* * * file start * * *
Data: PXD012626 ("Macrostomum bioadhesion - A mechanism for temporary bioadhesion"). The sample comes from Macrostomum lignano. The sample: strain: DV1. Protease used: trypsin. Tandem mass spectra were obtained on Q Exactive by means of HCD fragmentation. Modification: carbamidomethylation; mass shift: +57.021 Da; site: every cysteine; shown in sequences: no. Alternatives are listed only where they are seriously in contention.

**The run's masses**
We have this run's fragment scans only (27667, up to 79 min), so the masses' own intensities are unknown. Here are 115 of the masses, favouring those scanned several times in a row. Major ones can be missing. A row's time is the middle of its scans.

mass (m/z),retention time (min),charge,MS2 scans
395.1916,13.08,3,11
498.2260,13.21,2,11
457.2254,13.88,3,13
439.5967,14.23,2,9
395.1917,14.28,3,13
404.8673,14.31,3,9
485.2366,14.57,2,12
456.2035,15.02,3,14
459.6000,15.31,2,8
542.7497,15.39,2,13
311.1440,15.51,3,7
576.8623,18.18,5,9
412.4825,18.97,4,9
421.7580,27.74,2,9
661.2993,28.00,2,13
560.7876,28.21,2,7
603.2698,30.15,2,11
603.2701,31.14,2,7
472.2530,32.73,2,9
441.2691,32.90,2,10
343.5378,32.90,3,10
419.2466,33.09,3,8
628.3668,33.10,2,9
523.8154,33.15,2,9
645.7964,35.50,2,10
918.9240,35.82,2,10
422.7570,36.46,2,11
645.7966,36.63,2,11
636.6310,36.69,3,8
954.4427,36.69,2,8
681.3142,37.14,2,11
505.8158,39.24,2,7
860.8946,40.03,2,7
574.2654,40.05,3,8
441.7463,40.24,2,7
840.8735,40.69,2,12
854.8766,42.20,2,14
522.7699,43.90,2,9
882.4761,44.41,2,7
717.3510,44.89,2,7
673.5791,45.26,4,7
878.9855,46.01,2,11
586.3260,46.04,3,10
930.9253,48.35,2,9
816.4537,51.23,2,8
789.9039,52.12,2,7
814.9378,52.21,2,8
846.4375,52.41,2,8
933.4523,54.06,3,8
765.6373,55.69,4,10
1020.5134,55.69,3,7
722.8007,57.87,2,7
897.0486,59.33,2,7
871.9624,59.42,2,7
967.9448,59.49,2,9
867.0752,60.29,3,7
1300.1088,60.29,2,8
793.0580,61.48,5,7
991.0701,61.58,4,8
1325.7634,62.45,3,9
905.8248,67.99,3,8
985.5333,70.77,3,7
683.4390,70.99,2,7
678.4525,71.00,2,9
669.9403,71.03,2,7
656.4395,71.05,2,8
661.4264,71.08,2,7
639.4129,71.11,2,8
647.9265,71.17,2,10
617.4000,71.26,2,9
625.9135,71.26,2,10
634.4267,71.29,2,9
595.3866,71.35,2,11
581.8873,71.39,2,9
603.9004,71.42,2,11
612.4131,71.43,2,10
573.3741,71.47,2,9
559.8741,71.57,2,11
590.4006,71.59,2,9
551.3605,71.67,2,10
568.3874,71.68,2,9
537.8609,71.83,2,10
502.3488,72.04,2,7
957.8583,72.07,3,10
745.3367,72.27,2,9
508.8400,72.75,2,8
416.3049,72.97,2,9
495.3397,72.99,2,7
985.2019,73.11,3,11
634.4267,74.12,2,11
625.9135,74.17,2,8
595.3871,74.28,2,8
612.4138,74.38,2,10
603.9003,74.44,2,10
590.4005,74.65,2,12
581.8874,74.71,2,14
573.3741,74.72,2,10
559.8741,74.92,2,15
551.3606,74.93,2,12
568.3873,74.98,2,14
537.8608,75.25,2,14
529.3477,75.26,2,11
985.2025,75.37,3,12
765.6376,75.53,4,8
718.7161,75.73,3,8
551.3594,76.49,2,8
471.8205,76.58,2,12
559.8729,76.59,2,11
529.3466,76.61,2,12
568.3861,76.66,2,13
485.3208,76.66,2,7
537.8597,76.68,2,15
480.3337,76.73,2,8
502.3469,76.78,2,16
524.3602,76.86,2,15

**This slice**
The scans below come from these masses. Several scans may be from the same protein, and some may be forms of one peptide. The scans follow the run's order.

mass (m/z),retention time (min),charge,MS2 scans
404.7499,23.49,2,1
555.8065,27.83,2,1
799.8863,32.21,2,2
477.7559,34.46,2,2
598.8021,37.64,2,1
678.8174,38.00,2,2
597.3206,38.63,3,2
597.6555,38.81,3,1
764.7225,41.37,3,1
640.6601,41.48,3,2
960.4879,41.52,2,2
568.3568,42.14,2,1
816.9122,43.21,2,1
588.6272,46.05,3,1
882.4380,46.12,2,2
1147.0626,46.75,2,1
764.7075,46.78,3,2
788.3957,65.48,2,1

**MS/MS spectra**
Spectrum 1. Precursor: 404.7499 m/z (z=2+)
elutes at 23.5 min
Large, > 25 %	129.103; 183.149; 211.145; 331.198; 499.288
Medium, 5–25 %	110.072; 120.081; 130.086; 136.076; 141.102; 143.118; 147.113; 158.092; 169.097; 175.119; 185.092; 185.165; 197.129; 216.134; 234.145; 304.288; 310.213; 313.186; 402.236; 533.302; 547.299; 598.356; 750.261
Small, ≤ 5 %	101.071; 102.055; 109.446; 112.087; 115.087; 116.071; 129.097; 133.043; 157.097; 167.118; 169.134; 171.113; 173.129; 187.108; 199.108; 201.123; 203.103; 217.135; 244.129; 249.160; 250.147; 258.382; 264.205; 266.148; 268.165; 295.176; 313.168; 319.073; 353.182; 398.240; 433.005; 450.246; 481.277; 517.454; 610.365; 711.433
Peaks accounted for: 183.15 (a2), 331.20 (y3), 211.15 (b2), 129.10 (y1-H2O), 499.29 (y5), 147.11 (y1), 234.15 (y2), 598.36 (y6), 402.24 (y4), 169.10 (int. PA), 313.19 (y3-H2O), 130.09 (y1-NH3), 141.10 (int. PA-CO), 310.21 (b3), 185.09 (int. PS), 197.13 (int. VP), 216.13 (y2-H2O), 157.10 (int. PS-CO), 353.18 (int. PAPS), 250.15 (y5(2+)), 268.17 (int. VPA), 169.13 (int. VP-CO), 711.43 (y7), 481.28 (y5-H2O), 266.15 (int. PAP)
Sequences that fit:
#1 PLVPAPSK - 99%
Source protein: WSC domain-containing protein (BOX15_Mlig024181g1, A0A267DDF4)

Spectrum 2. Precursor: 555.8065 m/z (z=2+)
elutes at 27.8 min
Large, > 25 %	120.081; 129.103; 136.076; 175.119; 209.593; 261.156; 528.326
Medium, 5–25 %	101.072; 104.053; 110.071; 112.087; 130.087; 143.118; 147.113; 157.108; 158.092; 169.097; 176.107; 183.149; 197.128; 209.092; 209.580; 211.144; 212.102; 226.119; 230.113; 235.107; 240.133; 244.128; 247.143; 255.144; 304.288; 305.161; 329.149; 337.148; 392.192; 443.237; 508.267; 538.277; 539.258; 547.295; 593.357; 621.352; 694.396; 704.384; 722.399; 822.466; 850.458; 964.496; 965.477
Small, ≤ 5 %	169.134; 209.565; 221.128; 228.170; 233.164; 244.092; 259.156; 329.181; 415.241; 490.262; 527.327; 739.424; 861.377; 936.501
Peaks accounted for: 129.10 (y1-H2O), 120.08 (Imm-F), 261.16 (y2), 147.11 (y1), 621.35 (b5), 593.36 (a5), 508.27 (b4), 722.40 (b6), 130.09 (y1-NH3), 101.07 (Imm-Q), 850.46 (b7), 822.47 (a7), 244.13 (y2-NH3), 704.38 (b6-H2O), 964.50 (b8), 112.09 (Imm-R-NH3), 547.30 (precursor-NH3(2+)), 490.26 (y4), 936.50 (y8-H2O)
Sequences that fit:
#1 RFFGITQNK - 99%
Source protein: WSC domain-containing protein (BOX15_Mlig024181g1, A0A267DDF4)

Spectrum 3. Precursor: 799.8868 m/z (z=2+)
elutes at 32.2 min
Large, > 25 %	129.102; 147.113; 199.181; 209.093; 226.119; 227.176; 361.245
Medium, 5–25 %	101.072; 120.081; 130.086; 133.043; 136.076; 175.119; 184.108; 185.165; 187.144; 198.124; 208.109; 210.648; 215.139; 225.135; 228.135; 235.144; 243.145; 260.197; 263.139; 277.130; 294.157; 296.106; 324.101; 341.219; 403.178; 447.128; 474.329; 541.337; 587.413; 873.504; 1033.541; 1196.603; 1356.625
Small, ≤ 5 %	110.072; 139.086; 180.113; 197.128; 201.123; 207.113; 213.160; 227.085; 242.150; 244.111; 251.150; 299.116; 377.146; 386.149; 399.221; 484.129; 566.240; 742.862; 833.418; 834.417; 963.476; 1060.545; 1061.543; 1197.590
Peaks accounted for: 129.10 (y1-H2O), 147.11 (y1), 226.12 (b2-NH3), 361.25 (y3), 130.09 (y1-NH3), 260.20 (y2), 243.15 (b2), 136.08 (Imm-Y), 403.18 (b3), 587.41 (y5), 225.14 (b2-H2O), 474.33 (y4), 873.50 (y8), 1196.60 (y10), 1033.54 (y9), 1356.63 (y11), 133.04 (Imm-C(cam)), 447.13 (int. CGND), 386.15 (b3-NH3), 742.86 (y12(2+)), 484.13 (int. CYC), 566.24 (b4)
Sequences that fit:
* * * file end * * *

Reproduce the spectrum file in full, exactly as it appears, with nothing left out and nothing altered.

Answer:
Data: PXD012626 ("Macrostomum bioadhesion - A mechanism for temporary bioadhesion"). The sample comes from Macrostomum lignano. The sample: strain: DV1. Protease used: trypsin. Tandem mass spectra were obtained on Q Exactive by means of HCD fragmentation. Modification: carbamidomethylation; mass shift: +57.021 Da; site: every cysteine; shown in sequences: no. Alternatives are listed only where they are seriously in contention.

**The run's masses**
We have this run's fragment scans only (27667, up to 79 min), so the masses' own intensities are unknown. Here are 115 of the masses, favouring those scanned several times in a row. Major ones can be missing. A row's time is the middle of its scans.

mass (m/z),retention time (min),charge,MS2 scans
395.1916,13.08,3,11
498.2260,13.21,2,11
457.2254,13.88,3,13
439.5967,14.23,2,9
395.1917,14.28,3,13
404.8673,14.31,3,9
485.2366,14.57,2,12
456.2035,15.02,3,14
459.6000,15.31,2,8
542.7497,15.39,2,13
311.1440,15.51,3,7
576.8623,18.18,5,9
412.4825,18.97,4,9
421.7580,27.74,2,9
661.2993,28.00,2,13
560.7876,28.21,2,7
603.2698,30.15,2,11
603.2701,31.14,2,7
472.2530,32.73,2,9
441.2691,32.90,2,10
343.5378,32.90,3,10
419.2466,33.09,3,8
628.3668,33.10,2,9
523.8154,33.15,2,9
645.7964,35.50,2,10
918.9240,35.82,2,10
422.7570,36.46,2,11
645.7966,36.63,2,11
636.6310,36.69,3,8
954.4427,36.69,2,8
681.3142,37.14,2,11
505.8158,39.24,2,7
860.8946,40.03,2,7
574.2654,40.05,3,8
441.7463,40.24,2,7
840.8735,40.69,2,12
854.8766,42.20,2,14
522.7699,43.90,2,9
882.4761,44.41,2,7
717.3510,44.89,2,7
673.5791,45.26,4,7
878.9855,46.01,2,11
586.3260,46.04,3,10
930.9253,48.35,2,9
816.4537,51.23,2,8
789.9039,52.12,2,7
814.9378,52.21,2,8
846.4375,52.41,2,8
933.4523,54.06,3,8
765.6373,55.69,4,10
1020.5134,55.69,3,7
722.8007,57.87,2,7
897.0486,59.33,2,7
871.9624,59.42,2,7
967.9448,59.49,2,9
867.0752,60.29,3,7
1300.1088,60.29,2,8
793.0580,61.48,5,7
991.0701,61.58,4,8
1325.7634,62.45,3,9
905.8248,67.99,3,8
985.5333,70.77,3,7
683.4390,70.99,2,7
678.4525,71.00,2,9
669.9403,71.03,2,7
656.4395,71.05,2,8
661.4264,71.08,2,7
639.4129,71.11,2,8
647.9265,71.17,2,10
617.4000,71.26,2,9
625.9135,71.26,2,10
634.4267,71.29,2,9
595.3866,71.35,2,11
581.8873,71.39,2,9
603.9004,71.42,2,11
612.4131,71.43,2,10
573.3741,71.47,2,9
559.8741,71.57,2,11
590.4006,71.59,2,9
551.3605,71.67,2,10
568.3874,71.68,2,9
537.8609,71.83,2,10
502.3488,72.04,2,7
957.8583,72.07,3,10
745.3367,72.27,2,9
508.8400,72.75,2,8
416.3049,72.97,2,9
495.3397,72.99,2,7
985.2019,73.11,3,11
634.4267,74.12,2,11
625.9135,74.17,2,8
595.3871,74.28,2,8
612.4138,74.38,2,10
603.9003,74.44,2,10
590.4005,74.65,2,12
581.8874,74.71,2,14
573.3741,74.72,2,10
559.8741,74.92,2,15
551.3606,74.93,2,12
568.3873,74.98,2,14
537.8608,75.25,2,14
529.3477,75.26,2,11
985.2025,75.37,3,12
765.6376,75.53,4,8
718.7161,75.73,3,8
551.3594,76.49,2,8
471.8205,76.58,2,12
559.8729,76.59,2,11
529.3466,76.61,2,12
568.3861,76.66,2,13
485.3208,76.66,2,7
537.8597,76.68,2,15
480.3337,76.73,2,8
502.3469,76.78,2,16
524.3602,76.86,2,15

**This slice**
The scans below come from these masses. Several scans may be from the same protein, and some may be forms of one peptide. The scans follow the run's order.

mass (m/z),retention time (min),charge,MS2 scans
404.7499,23.49,2,1
555.8065,27.83,2,1
799.8863,32.21,2,2
477.7559,34.46,2,2
598.8021,37.64,2,1
678.8174,38.00,2,2
597.3206,38.63,3,2
597.6555,38.81,3,1
764.7225,41.37,3,1
640.6601,41.48,3,2
960.4879,41.52,2,2
568.3568,42.14,2,1
816.9122,43.21,2,1
588.6272,46.05,3,1
882.4380,46.12,2,2
1147.0626,46.75,2,1
764.7075,46.78,3,2
788.3957,65.48,2,1

**MS/MS spectra**
Spectrum 1. Precursor: 404.7499 m/z (z=2+)
elutes at 23.5 min
Large, > 25 %	129.103; 183.149; 211.145; 331.198; 499.288
Medium, 5–25 %	110.072; 120.081; 130.086; 136.076; 141.102; 143.118; 147.113; 158.092; 169.097; 175.119; 185.092; 185.165; 197.129; 216.134; 234.145; 304.288; 310.213; 313.186; 402.236; 533.302; 547.299; 598.356; 750.261
Small, ≤ 5 %	101.071; 102.055; 109.446; 112.087; 115.087; 116.071; 129.097; 133.043; 157.097; 167.118; 169.134; 171.113; 173.129; 187.108; 199.108; 201.123; 203.103; 217.135; 244.129; 249.160; 250.147; 258.382; 264.205; 266.148; 268.165; 295.176; 313.168; 319.073; 353.182; 398.240; 433.005; 450.246; 481.277; 517.454; 610.365; 711.433
Peaks accounted for: 183.15 (a2), 331.20 (y3), 211.15 (b2), 129.10 (y1-H2O), 499.29 (y5), 147.11 (y1), 234.15 (y2), 598.36 (y6), 402.24 (y4), 169.10 (int. PA), 313.19 (y3-H2O), 130.09 (y1-NH3), 141.10 (int. PA-CO), 310.21 (b3), 185.09 (int. PS), 197.13 (int. VP), 216.13 (y2-H2O), 157.10 (int. PS-CO), 353.18 (int. PAPS), 250.15 (y5(2+)), 268.17 (int. VPA), 169.13 (int. VP-CO), 711.43 (y7), 481.28 (y5-H2O), 266.15 (int. PAP)
Sequences that fit:
#1 PLVPAPSK - 99%
Source protein: WSC domain-containing protein (BOX15_Mlig024181g1, A0A267DDF4)

Spectrum 2. Precursor: 555.8065 m/z (z=2+)
elutes at 27.8 min
Large, > 25 %	120.081; 129.103; 136.076; 175.119; 209.593; 261.156; 528.326
Medium, 5–25 %	101.072; 104.053; 110.071; 112.087; 130.087; 143.118; 147.113; 157.108; 158.092; 169.097; 176.107; 183.149; 197.128; 209.092; 209.580; 211.144; 212.102; 226.119; 230.113; 235.107; 240.133; 244.128; 247.143; 255.144; 304.288; 305.161; 329.149; 337.148; 392.192; 443.237; 508.267; 538.277; 539.258; 547.295; 593.357; 621.352; 694.396; 704.384; 722.399; 822.466; 850.458; 964.496; 965.477
Small, ≤ 5 %	169.134; 209.565; 221.128; 228.170; 233.164; 244.092; 259.156; 329.181; 415.241; 490.262; 527.327; 739.424; 861.377; 936.501
Peaks accounted for: 129.10 (y1-H2O), 120.08 (Imm-F), 261.16 (y2), 147.11 (y1), 621.35 (b5), 593.36 (a5), 508.27 (b4), 722.40 (b6), 130.09 (y1-NH3), 101.07 (Imm-Q), 850.46 (b7), 822.47 (a7), 244.13 (y2-NH3), 704.38 (b6-H2O), 964.50 (b8), 112.09 (Imm-R-NH3), 547.30 (precursor-NH3(2+)), 490.26 (y4), 936.50 (y8-H2O)
Sequences that fit:
#1 RFFGITQNK - 99%
Source protein: WSC domain-containing protein (BOX15_Mlig024181g1, A0A267DDF4)

Spectrum 3. Precursor: 799.8868 m/z (z=2+)
elutes at 32.2 min
Large, > 25 %	129.102; 147.113; 199.181; 209.093; 226.119; 227.176; 361.245
Medium, 5–25 %	101.072; 120.081; 130.086; 133.043; 136.076; 175.119; 184.108; 185.165; 187.144; 198.124; 208.109; 210.648; 215.139; 225.135; 228.135; 235.144; 243.145; 260.197; 263.139; 277.130; 294.157; 296.106; 324.101; 341.219; 403.178; 447.128; 474.329; 541.337; 587.413; 873.504; 1033.541; 1196.603; 1356.625
Small, ≤ 5 %	110.072; 139.086; 180.113; 197.128; 201.123; 207.113; 213.160; 227.085; 242.150; 244.111; 251.150; 299.116; 377.146; 386.149; 399.221; 484.129; 566.240; 742.862; 833.418; 834.417; 963.476; 1060.545; 1061.543; 1197.590
Peaks accounted for: 129.10 (y1-H2O), 147.11 (y1), 226.12 (b2-NH3), 361.25 (y3), 130.09 (y1-NH3), 260.20 (y2), 243.15 (b2), 136.08 (Imm-Y), 403.18 (b3), 587.41 (y5), 225.14 (b2-H2O), 474.33 (y4), 873.50 (y8), 1196.60 (y10), 1033.54 (y9), 1356.63 (y11), 133.04 (Imm-C(cam)), 447.13 (int. CGND), 386.15 (b3-NH3), 742.86 (y12(2+)), 484.13 (int. CYC), 566.24 (b4)
Sequences that fit: